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Title: Reliability and Validity of the Condition-Modified Star Excursion Balance Test: Influence of Concussion History
Author(s): Sabin, Matthew J.
Director of Research: Broglio, Steven P.
Doctoral Committee Chair(s): Broglio, Steven P.
Doctoral Committee Member(s): Sosnoff, Jacob J.; Hsiao-Wecksler, Elizabeth T.; Zhu, Weimo
Department / Program: Kinesiology & Community Health
Discipline: Kinesiology
Degree Granting Institution: University of Illinois at Urbana-Champaign
Degree: Ph.D.
Genre: Dissertation
Subject(s): mild traumatic brain injury
balance assessment
postural control
Abstract: Context: An individual’s risk of injury and his/her ability to balance is linked in a cyclical relationship that outlines the necessity of balance assessment tools in the diagnosis, prevention and rehabilitation of injuries. Despite this necessity, many challenges present in relation to assessment protocols and utility. For concussion assessment, the Balance Error Scoring System and Sensory Organization Test provide tools that are sensitive and cost effective but neither measure is both. The unique nature of the Star Excursion Balance Test (SEBT) may provide both a cost effective and sensitive measure of balance for concussion assessment though the current protocol may not even be sufficient. The Condition-Modified Star Excursion Balance Test (CM-SEBT) uses the original SEBT protocol under conditions of altered sensory inputs to challenge the balance mechanism. Objective: To examine reliability and validity of the CM-SEBT in comparison to other commonly used balance measures. Design: Repeated measures design. Setting: Research laboratory. Participants: Forty-seven healthy, young adults (20 males: 21.152.48 yrs, 82.7214.62 kg, 179.367.55 cm; 27 females: 22.704.21 yrs, 66.5614.47 kg, 162.517.08 cm) voluntarily participated in this study. All participants reported no pathologies or medicinal intake that altered balance while enrolled in the study. Interventions: Each participant underwent testing on three different measures of balance during two test sessions. Test sessions were separated by 57.7224.19 (median=50) days. Each participant performed on the Balance Error Scoring System, Sensory Organization Test, and the CM-SEBT. The altered conditions of the CM-SEBT included: stable surface-eyes open (SO), stable surface-eyes closed (SC), unstable surface-eyes open (UO), and unstable surface-eyes closed (UC). Main Outcome Measures: Intra-class correlation coefficients [ICC(2,1)&ICC(2,k)] were calculated using singular and average measures for reach direction by condition to evaluate test-retest reliability. These values were used in the determination of clinically applicable guidelines in the detection of pathological conditions. Additionally, CM-SEBT reach distance was compared to posturography measures, the Sensory Organization Test, and the Balance Error Scoring System. Results: The reliability of the CM-SEBT was best when using an average of three measured trials, ranging between 0.73-0.92 depending on gender, condition and reach direction. At the 95% confidence interval, clinical cut-off scores for normalized average scores were determined for each direction and condition since these scores indicated the highest reliability. Combined gender cut-off scores by direction and condition are as follows: anterior reach direction - SO=0.08, SC=0.10, UO=0.16, UC=0.08; medial reach direction: SO=0.11, SC=0.17, UO=0.08, UC=0.13; and posterior reach direction: SO=0.18, SC=0.11, UO=0.23, UC=0.20. Male and female differences were minimal but increases in the posterior direction, especially on an unstable surface. No consistent relationships were elucidated between the CM-SEBT reach distance and outcomes related to the other measures of balance. Conclusions: Reliability of the CM-SEBT, spanning test separation of approximately eight weeks, is well within clinical standards. Eliminating visual input while performing on an unstable surface produced the lowest reliability in all directions; yet, these values were still above previous reports of commonly used balance measures; rendering the CM-SEBT as a potential tool in clinical decision making regarding balance performance. The CM-SEBT, as a measure of balance, is a unique assessment of balance that is not correlated to outcomes of the SOT and/or BESS. Despite these findings, the clinical utility of the CM-SEBT is in need of continued investigation; including examinations of performance in pathological populations to further develop interpretive guidelines.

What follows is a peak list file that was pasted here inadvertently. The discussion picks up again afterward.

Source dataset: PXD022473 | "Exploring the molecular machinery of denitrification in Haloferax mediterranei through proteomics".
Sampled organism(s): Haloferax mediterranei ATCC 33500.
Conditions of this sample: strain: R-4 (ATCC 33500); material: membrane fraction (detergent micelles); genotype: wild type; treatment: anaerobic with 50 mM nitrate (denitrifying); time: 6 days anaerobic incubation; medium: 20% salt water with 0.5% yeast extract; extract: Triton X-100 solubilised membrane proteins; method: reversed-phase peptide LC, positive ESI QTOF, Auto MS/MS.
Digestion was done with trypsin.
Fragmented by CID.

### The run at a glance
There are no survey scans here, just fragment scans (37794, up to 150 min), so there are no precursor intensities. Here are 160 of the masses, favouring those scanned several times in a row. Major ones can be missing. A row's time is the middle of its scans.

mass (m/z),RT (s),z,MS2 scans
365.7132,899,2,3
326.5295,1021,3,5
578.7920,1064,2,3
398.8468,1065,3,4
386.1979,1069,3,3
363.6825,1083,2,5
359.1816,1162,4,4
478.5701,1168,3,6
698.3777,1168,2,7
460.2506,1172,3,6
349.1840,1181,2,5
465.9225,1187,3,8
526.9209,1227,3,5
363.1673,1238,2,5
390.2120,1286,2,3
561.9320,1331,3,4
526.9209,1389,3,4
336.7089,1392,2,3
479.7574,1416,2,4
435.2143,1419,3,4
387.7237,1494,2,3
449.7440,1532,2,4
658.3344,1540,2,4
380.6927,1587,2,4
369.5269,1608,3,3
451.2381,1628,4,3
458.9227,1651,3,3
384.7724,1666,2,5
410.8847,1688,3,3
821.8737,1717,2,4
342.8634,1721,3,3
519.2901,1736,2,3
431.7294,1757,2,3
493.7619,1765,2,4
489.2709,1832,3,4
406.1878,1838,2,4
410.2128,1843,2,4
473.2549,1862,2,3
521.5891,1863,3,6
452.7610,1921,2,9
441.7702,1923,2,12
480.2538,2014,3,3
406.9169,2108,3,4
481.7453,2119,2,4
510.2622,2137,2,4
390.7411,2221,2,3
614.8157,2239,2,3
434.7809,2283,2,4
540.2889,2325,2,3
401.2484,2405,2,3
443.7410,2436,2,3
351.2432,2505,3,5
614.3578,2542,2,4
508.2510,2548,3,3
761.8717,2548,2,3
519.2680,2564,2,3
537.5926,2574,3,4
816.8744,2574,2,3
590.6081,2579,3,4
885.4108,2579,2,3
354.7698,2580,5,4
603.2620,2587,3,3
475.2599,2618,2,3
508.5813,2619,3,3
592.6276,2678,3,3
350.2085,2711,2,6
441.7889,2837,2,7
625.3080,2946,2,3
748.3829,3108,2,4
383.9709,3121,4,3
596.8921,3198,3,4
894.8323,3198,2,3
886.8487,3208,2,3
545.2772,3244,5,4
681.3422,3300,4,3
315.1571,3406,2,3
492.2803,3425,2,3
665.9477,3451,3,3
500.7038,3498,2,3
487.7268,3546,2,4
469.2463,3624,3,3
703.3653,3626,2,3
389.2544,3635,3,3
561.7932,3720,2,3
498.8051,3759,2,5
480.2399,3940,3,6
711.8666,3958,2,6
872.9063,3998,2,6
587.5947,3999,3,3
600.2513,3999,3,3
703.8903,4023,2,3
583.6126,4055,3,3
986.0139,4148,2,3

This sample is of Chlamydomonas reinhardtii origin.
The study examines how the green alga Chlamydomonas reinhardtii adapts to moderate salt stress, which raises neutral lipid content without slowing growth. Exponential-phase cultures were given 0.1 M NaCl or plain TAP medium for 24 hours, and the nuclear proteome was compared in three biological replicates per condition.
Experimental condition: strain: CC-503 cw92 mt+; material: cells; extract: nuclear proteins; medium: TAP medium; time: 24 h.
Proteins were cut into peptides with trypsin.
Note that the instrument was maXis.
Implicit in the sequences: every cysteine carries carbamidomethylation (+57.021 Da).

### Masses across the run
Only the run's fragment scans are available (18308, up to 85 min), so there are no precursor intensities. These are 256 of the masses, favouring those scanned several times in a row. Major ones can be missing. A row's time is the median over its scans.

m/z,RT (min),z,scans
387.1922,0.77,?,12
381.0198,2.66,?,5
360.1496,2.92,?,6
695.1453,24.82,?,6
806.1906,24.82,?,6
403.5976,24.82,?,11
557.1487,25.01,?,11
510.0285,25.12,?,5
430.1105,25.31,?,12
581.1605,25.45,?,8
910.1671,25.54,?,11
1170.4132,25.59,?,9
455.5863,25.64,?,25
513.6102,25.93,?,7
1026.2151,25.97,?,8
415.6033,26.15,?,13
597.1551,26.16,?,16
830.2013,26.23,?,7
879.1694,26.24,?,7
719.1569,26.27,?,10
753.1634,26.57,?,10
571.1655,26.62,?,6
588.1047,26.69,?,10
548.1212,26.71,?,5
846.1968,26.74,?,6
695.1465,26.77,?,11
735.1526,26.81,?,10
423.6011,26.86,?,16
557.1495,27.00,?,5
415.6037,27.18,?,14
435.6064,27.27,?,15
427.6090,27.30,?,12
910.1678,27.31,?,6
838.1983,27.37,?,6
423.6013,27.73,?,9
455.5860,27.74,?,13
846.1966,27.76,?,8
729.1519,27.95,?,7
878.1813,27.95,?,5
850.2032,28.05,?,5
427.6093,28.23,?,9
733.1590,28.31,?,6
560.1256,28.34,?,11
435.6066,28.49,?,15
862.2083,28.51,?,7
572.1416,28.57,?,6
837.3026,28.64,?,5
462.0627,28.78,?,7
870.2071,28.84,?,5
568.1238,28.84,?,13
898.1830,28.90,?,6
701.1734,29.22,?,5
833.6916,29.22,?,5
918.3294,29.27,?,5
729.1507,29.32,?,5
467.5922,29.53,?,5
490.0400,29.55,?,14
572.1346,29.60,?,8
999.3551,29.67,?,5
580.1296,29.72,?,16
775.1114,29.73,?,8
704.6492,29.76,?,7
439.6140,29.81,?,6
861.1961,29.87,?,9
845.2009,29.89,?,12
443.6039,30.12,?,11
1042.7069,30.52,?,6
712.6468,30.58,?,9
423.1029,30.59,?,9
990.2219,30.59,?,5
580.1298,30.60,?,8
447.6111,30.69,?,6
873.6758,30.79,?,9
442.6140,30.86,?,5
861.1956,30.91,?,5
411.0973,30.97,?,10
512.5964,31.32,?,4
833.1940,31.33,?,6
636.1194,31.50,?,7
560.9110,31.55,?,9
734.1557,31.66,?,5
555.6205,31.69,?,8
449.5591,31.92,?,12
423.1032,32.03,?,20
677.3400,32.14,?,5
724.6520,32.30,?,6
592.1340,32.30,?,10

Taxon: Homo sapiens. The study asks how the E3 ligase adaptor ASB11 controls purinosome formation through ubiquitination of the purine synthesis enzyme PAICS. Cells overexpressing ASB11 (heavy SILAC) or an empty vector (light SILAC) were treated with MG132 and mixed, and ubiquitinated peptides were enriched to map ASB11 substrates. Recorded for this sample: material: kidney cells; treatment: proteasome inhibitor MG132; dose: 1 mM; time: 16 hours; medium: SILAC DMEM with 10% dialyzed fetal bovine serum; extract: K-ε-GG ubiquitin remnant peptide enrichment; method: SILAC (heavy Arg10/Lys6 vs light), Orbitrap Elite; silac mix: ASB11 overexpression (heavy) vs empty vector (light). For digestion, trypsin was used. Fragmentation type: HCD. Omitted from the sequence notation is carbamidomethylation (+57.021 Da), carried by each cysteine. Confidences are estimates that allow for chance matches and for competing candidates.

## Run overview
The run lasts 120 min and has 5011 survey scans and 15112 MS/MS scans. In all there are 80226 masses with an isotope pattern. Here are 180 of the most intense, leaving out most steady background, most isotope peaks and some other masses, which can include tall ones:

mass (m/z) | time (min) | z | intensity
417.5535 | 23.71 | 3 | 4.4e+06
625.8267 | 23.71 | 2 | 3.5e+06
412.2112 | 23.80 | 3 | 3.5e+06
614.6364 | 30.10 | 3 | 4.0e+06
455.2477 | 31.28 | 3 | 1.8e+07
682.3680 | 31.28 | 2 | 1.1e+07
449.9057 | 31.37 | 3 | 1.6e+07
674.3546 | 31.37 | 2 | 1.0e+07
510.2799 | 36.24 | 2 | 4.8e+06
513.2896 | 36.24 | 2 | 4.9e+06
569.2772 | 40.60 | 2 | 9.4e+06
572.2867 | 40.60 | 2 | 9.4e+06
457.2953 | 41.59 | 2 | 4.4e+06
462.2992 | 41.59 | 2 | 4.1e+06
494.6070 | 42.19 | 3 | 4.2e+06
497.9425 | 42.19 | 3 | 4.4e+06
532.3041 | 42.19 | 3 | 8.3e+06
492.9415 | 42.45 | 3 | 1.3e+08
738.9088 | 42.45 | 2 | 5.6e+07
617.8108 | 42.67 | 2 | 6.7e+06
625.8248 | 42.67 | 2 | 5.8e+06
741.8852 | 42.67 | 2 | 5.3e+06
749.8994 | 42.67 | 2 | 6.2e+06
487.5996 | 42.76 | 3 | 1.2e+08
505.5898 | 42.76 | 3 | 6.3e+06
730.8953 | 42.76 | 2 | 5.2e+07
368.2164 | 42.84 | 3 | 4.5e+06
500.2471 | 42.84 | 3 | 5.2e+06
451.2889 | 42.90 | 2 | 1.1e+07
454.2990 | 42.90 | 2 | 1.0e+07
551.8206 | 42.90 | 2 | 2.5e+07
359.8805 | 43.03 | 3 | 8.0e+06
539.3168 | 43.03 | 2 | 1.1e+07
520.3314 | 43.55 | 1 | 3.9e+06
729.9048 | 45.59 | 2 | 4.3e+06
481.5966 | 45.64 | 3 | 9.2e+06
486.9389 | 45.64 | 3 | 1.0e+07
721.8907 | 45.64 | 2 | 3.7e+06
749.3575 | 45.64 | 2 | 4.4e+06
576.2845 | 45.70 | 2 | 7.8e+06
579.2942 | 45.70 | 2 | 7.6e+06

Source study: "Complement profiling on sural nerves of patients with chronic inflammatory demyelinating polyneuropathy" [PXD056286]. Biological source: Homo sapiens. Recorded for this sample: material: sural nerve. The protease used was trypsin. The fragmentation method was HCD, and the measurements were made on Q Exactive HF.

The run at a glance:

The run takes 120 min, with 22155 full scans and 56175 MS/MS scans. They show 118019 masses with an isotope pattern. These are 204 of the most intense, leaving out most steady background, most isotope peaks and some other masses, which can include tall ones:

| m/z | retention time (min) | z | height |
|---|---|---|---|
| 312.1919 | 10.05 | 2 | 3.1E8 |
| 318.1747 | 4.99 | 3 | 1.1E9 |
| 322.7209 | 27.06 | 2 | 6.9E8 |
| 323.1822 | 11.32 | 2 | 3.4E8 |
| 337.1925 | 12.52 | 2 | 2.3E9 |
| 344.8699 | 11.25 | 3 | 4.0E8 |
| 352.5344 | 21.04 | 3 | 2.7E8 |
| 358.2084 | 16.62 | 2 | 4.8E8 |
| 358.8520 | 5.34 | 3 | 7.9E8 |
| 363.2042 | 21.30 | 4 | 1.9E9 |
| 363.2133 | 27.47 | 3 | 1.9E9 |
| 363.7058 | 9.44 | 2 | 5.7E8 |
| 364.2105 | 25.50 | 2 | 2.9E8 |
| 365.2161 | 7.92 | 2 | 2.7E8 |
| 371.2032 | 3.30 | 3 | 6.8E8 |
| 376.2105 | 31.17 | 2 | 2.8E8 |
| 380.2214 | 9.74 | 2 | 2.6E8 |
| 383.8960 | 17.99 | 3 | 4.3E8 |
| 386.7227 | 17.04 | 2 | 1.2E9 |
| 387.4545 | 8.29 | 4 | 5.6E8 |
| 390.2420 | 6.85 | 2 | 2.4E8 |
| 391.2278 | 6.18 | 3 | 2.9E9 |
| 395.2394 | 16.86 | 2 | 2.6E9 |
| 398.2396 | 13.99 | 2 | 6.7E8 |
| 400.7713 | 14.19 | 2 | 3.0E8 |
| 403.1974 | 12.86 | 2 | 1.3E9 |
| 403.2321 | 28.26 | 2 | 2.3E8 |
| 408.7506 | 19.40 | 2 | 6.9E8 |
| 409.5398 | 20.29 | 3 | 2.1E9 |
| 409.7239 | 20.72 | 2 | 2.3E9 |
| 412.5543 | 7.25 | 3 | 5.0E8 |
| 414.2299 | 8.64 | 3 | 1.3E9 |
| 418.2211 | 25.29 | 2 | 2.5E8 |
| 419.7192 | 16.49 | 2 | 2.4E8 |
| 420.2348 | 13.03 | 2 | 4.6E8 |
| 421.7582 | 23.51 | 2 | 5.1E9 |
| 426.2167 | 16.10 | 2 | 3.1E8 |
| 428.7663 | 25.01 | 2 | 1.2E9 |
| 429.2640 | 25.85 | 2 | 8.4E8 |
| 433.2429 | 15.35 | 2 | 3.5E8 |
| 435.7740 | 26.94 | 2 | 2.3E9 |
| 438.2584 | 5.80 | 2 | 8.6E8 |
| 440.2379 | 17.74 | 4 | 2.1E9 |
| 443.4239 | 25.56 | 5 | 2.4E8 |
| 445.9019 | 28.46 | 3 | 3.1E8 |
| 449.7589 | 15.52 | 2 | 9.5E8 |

Issue Date: 2011-05-25
URI: http://hdl.handle.net/2142/24174
Rights Information: Copyright 2011 Matthew Sabin
Date Available in IDEALS: 2011-05-25
Date Deposited: 2011-05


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